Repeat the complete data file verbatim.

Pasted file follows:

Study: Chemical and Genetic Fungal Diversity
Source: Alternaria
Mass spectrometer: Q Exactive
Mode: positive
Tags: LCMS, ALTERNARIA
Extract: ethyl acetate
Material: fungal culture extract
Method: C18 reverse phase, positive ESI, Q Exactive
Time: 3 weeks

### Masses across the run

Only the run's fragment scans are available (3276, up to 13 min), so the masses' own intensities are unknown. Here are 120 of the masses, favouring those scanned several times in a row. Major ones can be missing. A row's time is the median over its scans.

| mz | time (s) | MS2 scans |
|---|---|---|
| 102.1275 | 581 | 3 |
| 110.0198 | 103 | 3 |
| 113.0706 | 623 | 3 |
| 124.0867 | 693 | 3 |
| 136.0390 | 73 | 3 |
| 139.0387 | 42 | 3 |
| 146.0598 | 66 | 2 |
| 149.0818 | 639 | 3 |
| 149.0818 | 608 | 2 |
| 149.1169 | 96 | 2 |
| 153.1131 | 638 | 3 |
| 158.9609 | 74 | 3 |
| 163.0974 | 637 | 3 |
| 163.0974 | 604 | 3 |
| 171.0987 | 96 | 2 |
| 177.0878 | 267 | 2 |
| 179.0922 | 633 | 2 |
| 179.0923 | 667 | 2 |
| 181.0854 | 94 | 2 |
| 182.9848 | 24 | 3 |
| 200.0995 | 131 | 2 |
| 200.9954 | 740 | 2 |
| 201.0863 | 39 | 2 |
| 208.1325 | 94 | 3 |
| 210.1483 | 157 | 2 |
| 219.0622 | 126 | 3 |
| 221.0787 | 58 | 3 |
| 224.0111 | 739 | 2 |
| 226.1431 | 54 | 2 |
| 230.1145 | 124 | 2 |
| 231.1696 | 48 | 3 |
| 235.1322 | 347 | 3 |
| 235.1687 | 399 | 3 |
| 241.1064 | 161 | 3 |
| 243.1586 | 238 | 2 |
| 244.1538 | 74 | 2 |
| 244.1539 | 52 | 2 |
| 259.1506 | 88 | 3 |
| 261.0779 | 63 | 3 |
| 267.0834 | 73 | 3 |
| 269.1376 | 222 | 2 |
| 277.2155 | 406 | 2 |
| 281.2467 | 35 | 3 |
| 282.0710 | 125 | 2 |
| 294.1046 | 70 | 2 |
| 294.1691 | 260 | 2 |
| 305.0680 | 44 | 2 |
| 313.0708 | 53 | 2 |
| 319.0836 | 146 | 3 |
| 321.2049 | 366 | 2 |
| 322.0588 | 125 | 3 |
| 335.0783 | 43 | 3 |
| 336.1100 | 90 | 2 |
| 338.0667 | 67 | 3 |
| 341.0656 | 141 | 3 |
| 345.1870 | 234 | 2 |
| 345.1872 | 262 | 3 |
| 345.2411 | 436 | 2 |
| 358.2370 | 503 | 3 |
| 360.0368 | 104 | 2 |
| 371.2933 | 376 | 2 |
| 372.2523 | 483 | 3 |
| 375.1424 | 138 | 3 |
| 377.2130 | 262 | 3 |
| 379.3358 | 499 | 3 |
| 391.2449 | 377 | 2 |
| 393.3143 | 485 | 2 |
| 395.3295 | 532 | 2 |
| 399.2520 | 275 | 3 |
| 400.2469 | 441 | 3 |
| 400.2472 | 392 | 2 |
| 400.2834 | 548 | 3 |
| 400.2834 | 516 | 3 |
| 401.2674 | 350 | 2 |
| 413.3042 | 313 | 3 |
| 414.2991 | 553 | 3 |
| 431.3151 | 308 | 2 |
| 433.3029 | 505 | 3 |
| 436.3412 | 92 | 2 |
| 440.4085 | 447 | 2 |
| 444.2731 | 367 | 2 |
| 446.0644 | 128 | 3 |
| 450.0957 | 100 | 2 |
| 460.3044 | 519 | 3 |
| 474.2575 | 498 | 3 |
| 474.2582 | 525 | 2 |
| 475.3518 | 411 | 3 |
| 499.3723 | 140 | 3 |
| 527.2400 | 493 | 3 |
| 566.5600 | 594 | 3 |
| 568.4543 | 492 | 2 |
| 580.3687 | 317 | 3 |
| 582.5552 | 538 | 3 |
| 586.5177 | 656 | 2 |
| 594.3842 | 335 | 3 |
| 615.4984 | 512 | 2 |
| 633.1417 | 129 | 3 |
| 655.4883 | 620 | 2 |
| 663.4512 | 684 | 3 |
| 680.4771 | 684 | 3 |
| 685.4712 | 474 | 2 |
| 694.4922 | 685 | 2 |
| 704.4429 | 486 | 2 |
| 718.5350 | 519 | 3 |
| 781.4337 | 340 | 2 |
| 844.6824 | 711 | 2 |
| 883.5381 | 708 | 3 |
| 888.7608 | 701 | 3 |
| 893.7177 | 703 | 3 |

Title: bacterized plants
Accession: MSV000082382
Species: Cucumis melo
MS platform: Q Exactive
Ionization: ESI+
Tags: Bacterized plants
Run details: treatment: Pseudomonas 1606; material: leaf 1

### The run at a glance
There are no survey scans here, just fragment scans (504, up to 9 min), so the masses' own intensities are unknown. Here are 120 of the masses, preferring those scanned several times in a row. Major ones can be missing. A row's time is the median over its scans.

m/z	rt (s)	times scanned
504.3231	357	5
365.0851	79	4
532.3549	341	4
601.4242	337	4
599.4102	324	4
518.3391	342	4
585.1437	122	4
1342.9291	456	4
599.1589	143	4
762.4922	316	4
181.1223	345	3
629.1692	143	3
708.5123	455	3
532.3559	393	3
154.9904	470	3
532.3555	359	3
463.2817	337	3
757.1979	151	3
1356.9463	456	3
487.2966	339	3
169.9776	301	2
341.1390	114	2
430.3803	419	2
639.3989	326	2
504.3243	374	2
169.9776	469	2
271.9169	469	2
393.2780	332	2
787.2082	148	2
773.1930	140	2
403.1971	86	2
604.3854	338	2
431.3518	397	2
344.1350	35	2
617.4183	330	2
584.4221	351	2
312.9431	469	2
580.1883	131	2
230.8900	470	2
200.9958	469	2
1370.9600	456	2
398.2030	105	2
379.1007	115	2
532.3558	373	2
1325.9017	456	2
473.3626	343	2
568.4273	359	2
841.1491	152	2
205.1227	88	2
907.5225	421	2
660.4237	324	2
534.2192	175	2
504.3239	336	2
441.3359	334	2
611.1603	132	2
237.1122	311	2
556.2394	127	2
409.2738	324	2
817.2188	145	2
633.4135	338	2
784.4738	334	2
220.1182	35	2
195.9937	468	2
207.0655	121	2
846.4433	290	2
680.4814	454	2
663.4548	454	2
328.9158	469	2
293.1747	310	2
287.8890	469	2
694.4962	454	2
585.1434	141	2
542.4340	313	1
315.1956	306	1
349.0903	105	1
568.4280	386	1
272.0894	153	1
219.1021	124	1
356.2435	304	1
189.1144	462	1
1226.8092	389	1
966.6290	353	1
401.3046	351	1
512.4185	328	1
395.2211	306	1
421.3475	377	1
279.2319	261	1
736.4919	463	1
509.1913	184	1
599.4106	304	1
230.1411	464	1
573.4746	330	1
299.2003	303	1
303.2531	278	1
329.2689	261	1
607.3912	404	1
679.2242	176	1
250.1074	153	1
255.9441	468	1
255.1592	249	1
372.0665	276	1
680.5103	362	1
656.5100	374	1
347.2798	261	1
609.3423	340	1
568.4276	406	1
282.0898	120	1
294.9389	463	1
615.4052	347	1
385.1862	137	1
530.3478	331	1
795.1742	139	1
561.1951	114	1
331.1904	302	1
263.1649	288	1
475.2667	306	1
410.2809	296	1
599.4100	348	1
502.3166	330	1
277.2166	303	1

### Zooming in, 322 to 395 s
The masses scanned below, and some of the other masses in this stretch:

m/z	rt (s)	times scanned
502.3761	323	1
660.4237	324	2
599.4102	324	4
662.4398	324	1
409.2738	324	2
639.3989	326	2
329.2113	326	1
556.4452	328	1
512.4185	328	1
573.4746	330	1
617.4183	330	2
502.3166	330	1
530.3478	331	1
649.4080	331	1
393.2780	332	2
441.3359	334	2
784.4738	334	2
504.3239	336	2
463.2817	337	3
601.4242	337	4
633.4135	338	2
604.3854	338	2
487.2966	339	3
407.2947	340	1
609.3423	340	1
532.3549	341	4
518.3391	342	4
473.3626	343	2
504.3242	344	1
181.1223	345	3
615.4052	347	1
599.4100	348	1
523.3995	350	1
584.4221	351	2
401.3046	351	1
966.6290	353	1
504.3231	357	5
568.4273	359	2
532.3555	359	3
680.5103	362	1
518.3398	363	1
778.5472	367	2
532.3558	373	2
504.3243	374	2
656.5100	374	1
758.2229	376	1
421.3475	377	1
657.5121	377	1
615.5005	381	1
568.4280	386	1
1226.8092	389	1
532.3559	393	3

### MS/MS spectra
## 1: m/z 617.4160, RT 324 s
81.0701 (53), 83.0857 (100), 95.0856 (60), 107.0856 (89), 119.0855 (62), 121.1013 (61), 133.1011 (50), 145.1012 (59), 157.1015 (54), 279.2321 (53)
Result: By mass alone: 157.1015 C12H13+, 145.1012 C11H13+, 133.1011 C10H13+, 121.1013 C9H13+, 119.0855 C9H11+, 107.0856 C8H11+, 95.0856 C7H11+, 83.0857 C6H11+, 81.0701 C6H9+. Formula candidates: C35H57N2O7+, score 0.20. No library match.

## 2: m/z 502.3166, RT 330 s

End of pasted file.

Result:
Study: Chemical and Genetic Fungal Diversity
Source: Alternaria
Mass spectrometer: Q Exactive
Mode: positive
Tags: LCMS, ALTERNARIA
Extract: ethyl acetate
Material: fungal culture extract
Method: C18 reverse phase, positive ESI, Q Exactive
Time: 3 weeks

### Masses across the run

Only the run's fragment scans are available (3276, up to 13 min), so the masses' own intensities are unknown. Here are 120 of the masses, favouring those scanned several times in a row. Major ones can be missing. A row's time is the median over its scans.

| mz | time (s) | MS2 scans |
|---|---|---|
| 102.1275 | 581 | 3 |
| 110.0198 | 103 | 3 |
| 113.0706 | 623 | 3 |
| 124.0867 | 693 | 3 |
| 136.0390 | 73 | 3 |
| 139.0387 | 42 | 3 |
| 146.0598 | 66 | 2 |
| 149.0818 | 639 | 3 |
| 149.0818 | 608 | 2 |
| 149.1169 | 96 | 2 |
| 153.1131 | 638 | 3 |
| 158.9609 | 74 | 3 |
| 163.0974 | 637 | 3 |
| 163.0974 | 604 | 3 |
| 171.0987 | 96 | 2 |
| 177.0878 | 267 | 2 |
| 179.0922 | 633 | 2 |
| 179.0923 | 667 | 2 |
| 181.0854 | 94 | 2 |
| 182.9848 | 24 | 3 |
| 200.0995 | 131 | 2 |
| 200.9954 | 740 | 2 |
| 201.0863 | 39 | 2 |
| 208.1325 | 94 | 3 |
| 210.1483 | 157 | 2 |
| 219.0622 | 126 | 3 |
| 221.0787 | 58 | 3 |
| 224.0111 | 739 | 2 |
| 226.1431 | 54 | 2 |
| 230.1145 | 124 | 2 |
| 231.1696 | 48 | 3 |
| 235.1322 | 347 | 3 |
| 235.1687 | 399 | 3 |
| 241.1064 | 161 | 3 |
| 243.1586 | 238 | 2 |
| 244.1538 | 74 | 2 |
| 244.1539 | 52 | 2 |
| 259.1506 | 88 | 3 |
| 261.0779 | 63 | 3 |
| 267.0834 | 73 | 3 |
| 269.1376 | 222 | 2 |
| 277.2155 | 406 | 2 |
| 281.2467 | 35 | 3 |
| 282.0710 | 125 | 2 |
| 294.1046 | 70 | 2 |
| 294.1691 | 260 | 2 |
| 305.0680 | 44 | 2 |
| 313.0708 | 53 | 2 |
| 319.0836 | 146 | 3 |
| 321.2049 | 366 | 2 |
| 322.0588 | 125 | 3 |
| 335.0783 | 43 | 3 |
| 336.1100 | 90 | 2 |
| 338.0667 | 67 | 3 |
| 341.0656 | 141 | 3 |
| 345.1870 | 234 | 2 |
| 345.1872 | 262 | 3 |
| 345.2411 | 436 | 2 |
| 358.2370 | 503 | 3 |
| 360.0368 | 104 | 2 |
| 371.2933 | 376 | 2 |
| 372.2523 | 483 | 3 |
| 375.1424 | 138 | 3 |
| 377.2130 | 262 | 3 |
| 379.3358 | 499 | 3 |
| 391.2449 | 377 | 2 |
| 393.3143 | 485 | 2 |
| 395.3295 | 532 | 2 |
| 399.2520 | 275 | 3 |
| 400.2469 | 441 | 3 |
| 400.2472 | 392 | 2 |
| 400.2834 | 548 | 3 |
| 400.2834 | 516 | 3 |
| 401.2674 | 350 | 2 |
| 413.3042 | 313 | 3 |
| 414.2991 | 553 | 3 |
| 431.3151 | 308 | 2 |
| 433.3029 | 505 | 3 |
| 436.3412 | 92 | 2 |
| 440.4085 | 447 | 2 |
| 444.2731 | 367 | 2 |
| 446.0644 | 128 | 3 |
| 450.0957 | 100 | 2 |
| 460.3044 | 519 | 3 |
| 474.2575 | 498 | 3 |
| 474.2582 | 525 | 2 |
| 475.3518 | 411 | 3 |
| 499.3723 | 140 | 3 |
| 527.2400 | 493 | 3 |
| 566.5600 | 594 | 3 |
| 568.4543 | 492 | 2 |
| 580.3687 | 317 | 3 |
| 582.5552 | 538 | 3 |
| 586.5177 | 656 | 2 |
| 594.3842 | 335 | 3 |
| 615.4984 | 512 | 2 |
| 633.1417 | 129 | 3 |
| 655.4883 | 620 | 2 |
| 663.4512 | 684 | 3 |
| 680.4771 | 684 | 3 |
| 685.4712 | 474 | 2 |
| 694.4922 | 685 | 2 |
| 704.4429 | 486 | 2 |
| 718.5350 | 519 | 3 |
| 781.4337 | 340 | 2 |
| 844.6824 | 711 | 2 |
| 883.5381 | 708 | 3 |
| 888.7608 | 701 | 3 |
| 893.7177 | 703 | 3 |

Title: bacterized plants
Accession: MSV000082382
Species: Cucumis melo
MS platform: Q Exactive
Ionization: ESI+
Tags: Bacterized plants
Run details: treatment: Pseudomonas 1606; material: leaf 1

### The run at a glance
There are no survey scans here, just fragment scans (504, up to 9 min), so the masses' own intensities are unknown. Here are 120 of the masses, preferring those scanned several times in a row. Major ones can be missing. A row's time is the median over its scans.

m/z	rt (s)	times scanned
504.3231	357	5
365.0851	79	4
532.3549	341	4
601.4242	337	4
599.4102	324	4
518.3391	342	4
585.1437	122	4
1342.9291	456	4
599.1589	143	4
762.4922	316	4
181.1223	345	3
629.1692	143	3
708.5123	455	3
532.3559	393	3
154.9904	470	3
532.3555	359	3
463.2817	337	3
757.1979	151	3
1356.9463	456	3
487.2966	339	3
169.9776	301	2
341.1390	114	2
430.3803	419	2
639.3989	326	2
504.3243	374	2
169.9776	469	2
271.9169	469	2
393.2780	332	2
787.2082	148	2
773.1930	140	2
403.1971	86	2
604.3854	338	2
431.3518	397	2
344.1350	35	2
617.4183	330	2
584.4221	351	2
312.9431	469	2
580.1883	131	2
230.8900	470	2
200.9958	469	2
1370.9600	456	2
398.2030	105	2
379.1007	115	2
532.3558	373	2
1325.9017	456	2
473.3626	343	2
568.4273	359	2
841.1491	152	2
205.1227	88	2
907.5225	421	2
660.4237	324	2
534.2192	175	2
504.3239	336	2
441.3359	334	2
611.1603	132	2
237.1122	311	2
556.2394	127	2
409.2738	324	2
817.2188	145	2
633.4135	338	2
784.4738	334	2
220.1182	35	2
195.9937	468	2
207.0655	121	2
846.4433	290	2
680.4814	454	2
663.4548	454	2
328.9158	469	2
293.1747	310	2
287.8890	469	2
694.4962	454	2
585.1434	141	2
542.4340	313	1
315.1956	306	1
349.0903	105	1
568.4280	386	1
272.0894	153	1
219.1021	124	1
356.2435	304	1
189.1144	462	1
1226.8092	389	1
966.6290	353	1
401.3046	351	1
512.4185	328	1
395.2211	306	1
421.3475	377	1
279.2319	261	1
736.4919	463	1
509.1913	184	1
599.4106	304	1
230.1411	464	1
573.4746	330	1
299.2003	303	1
303.2531	278	1
329.2689	261	1
607.3912	404	1
679.2242	176	1
250.1074	153	1
255.9441	468	1
255.1592	249	1
372.0665	276	1
680.5103	362	1
656.5100	374	1
347.2798	261	1
609.3423	340	1
568.4276	406	1
282.0898	120	1
294.9389	463	1
615.4052	347	1
385.1862	137	1
530.3478	331	1
795.1742	139	1
561.1951	114	1
331.1904	302	1
263.1649	288	1
475.2667	306	1
410.2809	296	1
599.4100	348	1
502.3166	330	1
277.2166	303	1

### Zooming in, 322 to 395 s
The masses scanned below, and some of the other masses in this stretch:

m/z	rt (s)	times scanned
502.3761	323	1
660.4237	324	2
599.4102	324	4
662.4398	324	1
409.2738	324	2
639.3989	326	2
329.2113	326	1
556.4452	328	1
512.4185	328	1
573.4746	330	1
617.4183	330	2
502.3166	330	1
530.3478	331	1
649.4080	331	1
393.2780	332	2
441.3359	334	2
784.4738	334	2
504.3239	336	2
463.2817	337	3
601.4242	337	4
633.4135	338	2
604.3854	338	2
487.2966	339	3
407.2947	340	1
609.3423	340	1
532.3549	341	4
518.3391	342	4
473.3626	343	2
504.3242	344	1
181.1223	345	3
615.4052	347	1
599.4100	348	1
523.3995	350	1
584.4221	351	2
401.3046	351	1
966.6290	353	1
504.3231	357	5
568.4273	359	2
532.3555	359	3
680.5103	362	1
518.3398	363	1
778.5472	367	2
532.3558	373	2
504.3243	374	2
656.5100	374	1
758.2229	376	1
421.3475	377	1
657.5121	377	1
615.5005	381	1
568.4280	386	1
1226.8092	389	1
532.3559	393	3

### MS/MS spectra
## 1: m/z 617.4160, RT 324 s
81.0701 (53), 83.0857 (100), 95.0856 (60), 107.0856 (89), 119.0855 (62), 121.1013 (61), 133.1011 (50), 145.1012 (59), 157.1015 (54), 279.2321 (53)
Result: By mass alone: 157.1015 C12H13+, 145.1012 C11H13+, 133.1011 C10H13+, 121.1013 C9H13+, 119.0855 C9H11+, 107.0856 C8H11+, 95.0856 C7H11+, 83.0857 C6H11+, 81.0701 C6H9+. Formula candidates: C35H57N2O7+, score 0.20. No library match.

## 2: m/z 502.3166, RT 330 s